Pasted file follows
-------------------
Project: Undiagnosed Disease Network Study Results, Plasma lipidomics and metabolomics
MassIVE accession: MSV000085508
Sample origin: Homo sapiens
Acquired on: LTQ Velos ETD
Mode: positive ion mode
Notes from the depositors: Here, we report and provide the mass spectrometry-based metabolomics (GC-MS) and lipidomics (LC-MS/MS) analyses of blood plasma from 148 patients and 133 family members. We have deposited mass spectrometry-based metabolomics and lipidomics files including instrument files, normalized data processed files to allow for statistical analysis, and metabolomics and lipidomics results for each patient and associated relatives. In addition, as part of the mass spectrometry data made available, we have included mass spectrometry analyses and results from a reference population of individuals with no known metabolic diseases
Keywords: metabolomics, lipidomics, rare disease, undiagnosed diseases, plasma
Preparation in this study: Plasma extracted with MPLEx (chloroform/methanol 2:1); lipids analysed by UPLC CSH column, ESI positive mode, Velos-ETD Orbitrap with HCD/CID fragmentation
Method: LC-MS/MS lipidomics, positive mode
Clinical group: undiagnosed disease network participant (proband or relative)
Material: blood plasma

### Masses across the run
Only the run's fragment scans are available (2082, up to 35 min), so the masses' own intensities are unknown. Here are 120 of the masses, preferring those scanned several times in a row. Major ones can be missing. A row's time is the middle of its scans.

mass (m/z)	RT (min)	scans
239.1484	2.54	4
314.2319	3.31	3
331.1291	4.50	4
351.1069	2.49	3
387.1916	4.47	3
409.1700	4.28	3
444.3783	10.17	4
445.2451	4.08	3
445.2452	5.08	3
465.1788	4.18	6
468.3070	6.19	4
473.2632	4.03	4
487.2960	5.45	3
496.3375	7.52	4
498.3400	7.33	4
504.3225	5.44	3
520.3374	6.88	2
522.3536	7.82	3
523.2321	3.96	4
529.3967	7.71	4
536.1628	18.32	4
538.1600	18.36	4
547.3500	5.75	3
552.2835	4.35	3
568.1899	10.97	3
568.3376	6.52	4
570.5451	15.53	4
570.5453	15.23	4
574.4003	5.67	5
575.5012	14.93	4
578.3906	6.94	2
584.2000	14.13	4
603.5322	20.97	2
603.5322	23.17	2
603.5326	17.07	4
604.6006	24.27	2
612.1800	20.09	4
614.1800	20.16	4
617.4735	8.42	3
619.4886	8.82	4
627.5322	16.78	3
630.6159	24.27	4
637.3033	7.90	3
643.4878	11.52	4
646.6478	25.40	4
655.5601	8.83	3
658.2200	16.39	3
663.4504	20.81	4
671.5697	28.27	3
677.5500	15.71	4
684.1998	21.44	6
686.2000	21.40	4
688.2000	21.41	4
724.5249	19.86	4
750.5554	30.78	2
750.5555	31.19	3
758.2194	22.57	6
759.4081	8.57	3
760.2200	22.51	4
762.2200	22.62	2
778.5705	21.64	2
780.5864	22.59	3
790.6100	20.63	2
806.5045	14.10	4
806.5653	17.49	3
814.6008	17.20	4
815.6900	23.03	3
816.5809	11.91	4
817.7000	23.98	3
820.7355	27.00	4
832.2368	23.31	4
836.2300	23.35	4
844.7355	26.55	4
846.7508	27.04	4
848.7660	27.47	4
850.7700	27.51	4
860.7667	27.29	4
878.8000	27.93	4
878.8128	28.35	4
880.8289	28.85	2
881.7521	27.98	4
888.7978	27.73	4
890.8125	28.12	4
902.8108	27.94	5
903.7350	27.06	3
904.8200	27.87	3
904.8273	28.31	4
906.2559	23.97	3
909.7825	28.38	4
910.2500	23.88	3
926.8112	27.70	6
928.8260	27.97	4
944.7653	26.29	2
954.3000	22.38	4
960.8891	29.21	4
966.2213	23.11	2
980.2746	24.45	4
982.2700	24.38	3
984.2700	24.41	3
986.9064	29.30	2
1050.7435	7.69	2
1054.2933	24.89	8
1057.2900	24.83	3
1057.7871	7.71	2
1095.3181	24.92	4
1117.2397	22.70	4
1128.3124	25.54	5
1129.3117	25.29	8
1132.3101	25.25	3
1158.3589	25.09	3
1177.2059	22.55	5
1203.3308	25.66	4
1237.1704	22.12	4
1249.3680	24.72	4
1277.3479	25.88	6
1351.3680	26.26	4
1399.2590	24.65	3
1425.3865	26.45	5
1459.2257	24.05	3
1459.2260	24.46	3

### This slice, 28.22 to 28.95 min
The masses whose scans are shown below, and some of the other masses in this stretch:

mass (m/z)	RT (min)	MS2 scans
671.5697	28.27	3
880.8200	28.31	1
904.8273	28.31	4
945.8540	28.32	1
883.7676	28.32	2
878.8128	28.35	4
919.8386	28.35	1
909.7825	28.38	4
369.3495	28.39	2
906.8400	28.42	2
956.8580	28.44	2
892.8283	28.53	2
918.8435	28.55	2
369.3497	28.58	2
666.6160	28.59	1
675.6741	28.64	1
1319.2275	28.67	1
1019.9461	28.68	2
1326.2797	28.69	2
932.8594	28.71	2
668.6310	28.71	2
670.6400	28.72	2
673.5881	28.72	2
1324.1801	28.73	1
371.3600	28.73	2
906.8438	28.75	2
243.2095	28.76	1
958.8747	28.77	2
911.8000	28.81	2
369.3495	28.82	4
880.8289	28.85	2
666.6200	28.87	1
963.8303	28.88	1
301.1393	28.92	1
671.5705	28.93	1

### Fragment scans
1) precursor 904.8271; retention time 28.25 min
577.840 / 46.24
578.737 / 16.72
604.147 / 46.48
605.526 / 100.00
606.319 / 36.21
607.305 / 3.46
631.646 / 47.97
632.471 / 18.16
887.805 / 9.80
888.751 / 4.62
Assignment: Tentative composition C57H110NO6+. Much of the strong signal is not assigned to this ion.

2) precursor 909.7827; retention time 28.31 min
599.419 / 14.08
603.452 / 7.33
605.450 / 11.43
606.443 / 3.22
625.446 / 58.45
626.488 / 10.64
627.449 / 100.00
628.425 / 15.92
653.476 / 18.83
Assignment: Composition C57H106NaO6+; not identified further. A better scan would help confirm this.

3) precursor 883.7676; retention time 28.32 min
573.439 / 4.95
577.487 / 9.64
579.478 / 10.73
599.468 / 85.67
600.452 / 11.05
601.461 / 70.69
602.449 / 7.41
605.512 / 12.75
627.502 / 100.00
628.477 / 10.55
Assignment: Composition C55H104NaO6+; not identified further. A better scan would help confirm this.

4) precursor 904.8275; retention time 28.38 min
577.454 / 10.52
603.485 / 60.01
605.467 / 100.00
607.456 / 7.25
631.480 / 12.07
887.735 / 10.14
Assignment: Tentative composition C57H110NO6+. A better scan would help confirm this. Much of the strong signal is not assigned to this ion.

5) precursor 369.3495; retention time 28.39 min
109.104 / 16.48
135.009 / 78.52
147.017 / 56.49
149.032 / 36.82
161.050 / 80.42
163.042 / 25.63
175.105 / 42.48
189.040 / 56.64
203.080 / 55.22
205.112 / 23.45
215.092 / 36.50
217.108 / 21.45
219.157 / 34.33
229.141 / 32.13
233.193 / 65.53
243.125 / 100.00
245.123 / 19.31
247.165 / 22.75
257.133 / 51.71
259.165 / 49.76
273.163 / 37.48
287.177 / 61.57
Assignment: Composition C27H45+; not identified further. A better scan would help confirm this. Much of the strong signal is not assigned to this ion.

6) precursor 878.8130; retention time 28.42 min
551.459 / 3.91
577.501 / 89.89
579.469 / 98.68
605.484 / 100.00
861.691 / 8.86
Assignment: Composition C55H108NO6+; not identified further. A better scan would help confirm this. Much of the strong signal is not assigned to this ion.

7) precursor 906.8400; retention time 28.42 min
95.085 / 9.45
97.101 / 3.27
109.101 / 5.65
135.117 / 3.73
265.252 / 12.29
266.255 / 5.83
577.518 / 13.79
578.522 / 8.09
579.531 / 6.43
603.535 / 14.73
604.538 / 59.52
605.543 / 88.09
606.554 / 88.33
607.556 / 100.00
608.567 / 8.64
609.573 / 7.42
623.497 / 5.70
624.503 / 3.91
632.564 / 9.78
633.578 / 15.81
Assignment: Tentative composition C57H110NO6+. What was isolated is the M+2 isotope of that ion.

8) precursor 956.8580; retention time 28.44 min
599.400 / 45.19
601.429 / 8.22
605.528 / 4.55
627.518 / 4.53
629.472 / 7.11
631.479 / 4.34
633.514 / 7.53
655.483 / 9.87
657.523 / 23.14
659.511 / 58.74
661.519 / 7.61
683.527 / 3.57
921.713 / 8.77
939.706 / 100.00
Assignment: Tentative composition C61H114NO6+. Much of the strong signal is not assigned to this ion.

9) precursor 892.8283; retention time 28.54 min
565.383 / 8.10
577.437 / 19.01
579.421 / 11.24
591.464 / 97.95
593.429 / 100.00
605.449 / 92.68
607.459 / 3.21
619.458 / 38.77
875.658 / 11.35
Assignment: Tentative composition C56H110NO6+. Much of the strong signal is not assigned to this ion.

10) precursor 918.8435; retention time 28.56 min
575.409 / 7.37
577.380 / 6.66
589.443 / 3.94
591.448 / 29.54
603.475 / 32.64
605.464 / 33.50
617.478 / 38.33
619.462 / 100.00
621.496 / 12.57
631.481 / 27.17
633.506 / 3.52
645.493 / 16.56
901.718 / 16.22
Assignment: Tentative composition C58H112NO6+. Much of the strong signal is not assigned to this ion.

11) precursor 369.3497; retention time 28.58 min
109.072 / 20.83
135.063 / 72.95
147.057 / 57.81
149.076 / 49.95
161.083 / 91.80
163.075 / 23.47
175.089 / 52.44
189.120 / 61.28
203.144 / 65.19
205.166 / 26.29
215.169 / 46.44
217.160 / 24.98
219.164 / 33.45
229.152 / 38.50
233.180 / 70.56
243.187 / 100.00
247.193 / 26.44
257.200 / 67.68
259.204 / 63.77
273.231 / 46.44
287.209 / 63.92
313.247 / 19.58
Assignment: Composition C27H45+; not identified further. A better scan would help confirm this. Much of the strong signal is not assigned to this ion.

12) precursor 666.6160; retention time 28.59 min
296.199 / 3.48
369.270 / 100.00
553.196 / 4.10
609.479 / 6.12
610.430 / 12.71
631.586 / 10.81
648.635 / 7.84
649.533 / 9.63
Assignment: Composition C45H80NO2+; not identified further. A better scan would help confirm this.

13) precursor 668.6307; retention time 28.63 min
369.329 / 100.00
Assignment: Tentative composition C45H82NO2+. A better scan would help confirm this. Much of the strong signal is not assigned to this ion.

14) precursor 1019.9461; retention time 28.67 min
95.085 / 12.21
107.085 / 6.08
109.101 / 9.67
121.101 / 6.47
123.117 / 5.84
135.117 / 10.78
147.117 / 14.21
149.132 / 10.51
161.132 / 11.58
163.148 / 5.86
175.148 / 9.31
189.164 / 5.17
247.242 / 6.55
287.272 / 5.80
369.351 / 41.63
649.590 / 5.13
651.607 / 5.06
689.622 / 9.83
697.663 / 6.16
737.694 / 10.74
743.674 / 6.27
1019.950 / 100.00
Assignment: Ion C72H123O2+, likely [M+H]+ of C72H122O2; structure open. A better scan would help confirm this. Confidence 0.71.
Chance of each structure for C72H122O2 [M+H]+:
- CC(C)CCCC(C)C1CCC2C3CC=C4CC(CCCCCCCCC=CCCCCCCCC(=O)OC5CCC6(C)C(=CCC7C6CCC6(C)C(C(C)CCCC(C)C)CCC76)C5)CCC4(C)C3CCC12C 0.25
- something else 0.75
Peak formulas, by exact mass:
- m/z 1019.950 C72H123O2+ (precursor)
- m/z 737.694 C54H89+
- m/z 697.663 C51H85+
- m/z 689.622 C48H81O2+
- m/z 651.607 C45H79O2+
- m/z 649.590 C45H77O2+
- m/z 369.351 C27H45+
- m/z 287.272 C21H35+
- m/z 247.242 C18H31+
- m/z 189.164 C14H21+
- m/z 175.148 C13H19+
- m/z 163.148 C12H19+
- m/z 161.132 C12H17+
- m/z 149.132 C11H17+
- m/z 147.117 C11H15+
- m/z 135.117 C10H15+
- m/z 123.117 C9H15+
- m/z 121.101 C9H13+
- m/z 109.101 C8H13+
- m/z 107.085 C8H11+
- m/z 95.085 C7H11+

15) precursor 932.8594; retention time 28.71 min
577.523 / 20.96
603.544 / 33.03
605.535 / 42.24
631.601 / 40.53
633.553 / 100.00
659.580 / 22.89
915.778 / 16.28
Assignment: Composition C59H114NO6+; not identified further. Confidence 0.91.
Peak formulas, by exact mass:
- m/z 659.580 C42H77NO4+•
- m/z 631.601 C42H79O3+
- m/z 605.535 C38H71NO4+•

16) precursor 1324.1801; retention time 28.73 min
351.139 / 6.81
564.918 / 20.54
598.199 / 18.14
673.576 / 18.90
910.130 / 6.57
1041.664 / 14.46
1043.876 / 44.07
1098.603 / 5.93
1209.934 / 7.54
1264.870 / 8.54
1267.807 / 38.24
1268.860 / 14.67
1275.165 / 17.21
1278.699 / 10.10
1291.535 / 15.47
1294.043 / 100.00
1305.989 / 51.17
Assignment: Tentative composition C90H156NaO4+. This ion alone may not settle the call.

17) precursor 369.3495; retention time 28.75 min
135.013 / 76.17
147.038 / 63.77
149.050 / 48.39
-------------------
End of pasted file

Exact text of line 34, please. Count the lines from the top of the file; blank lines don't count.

529.3967	7.71	4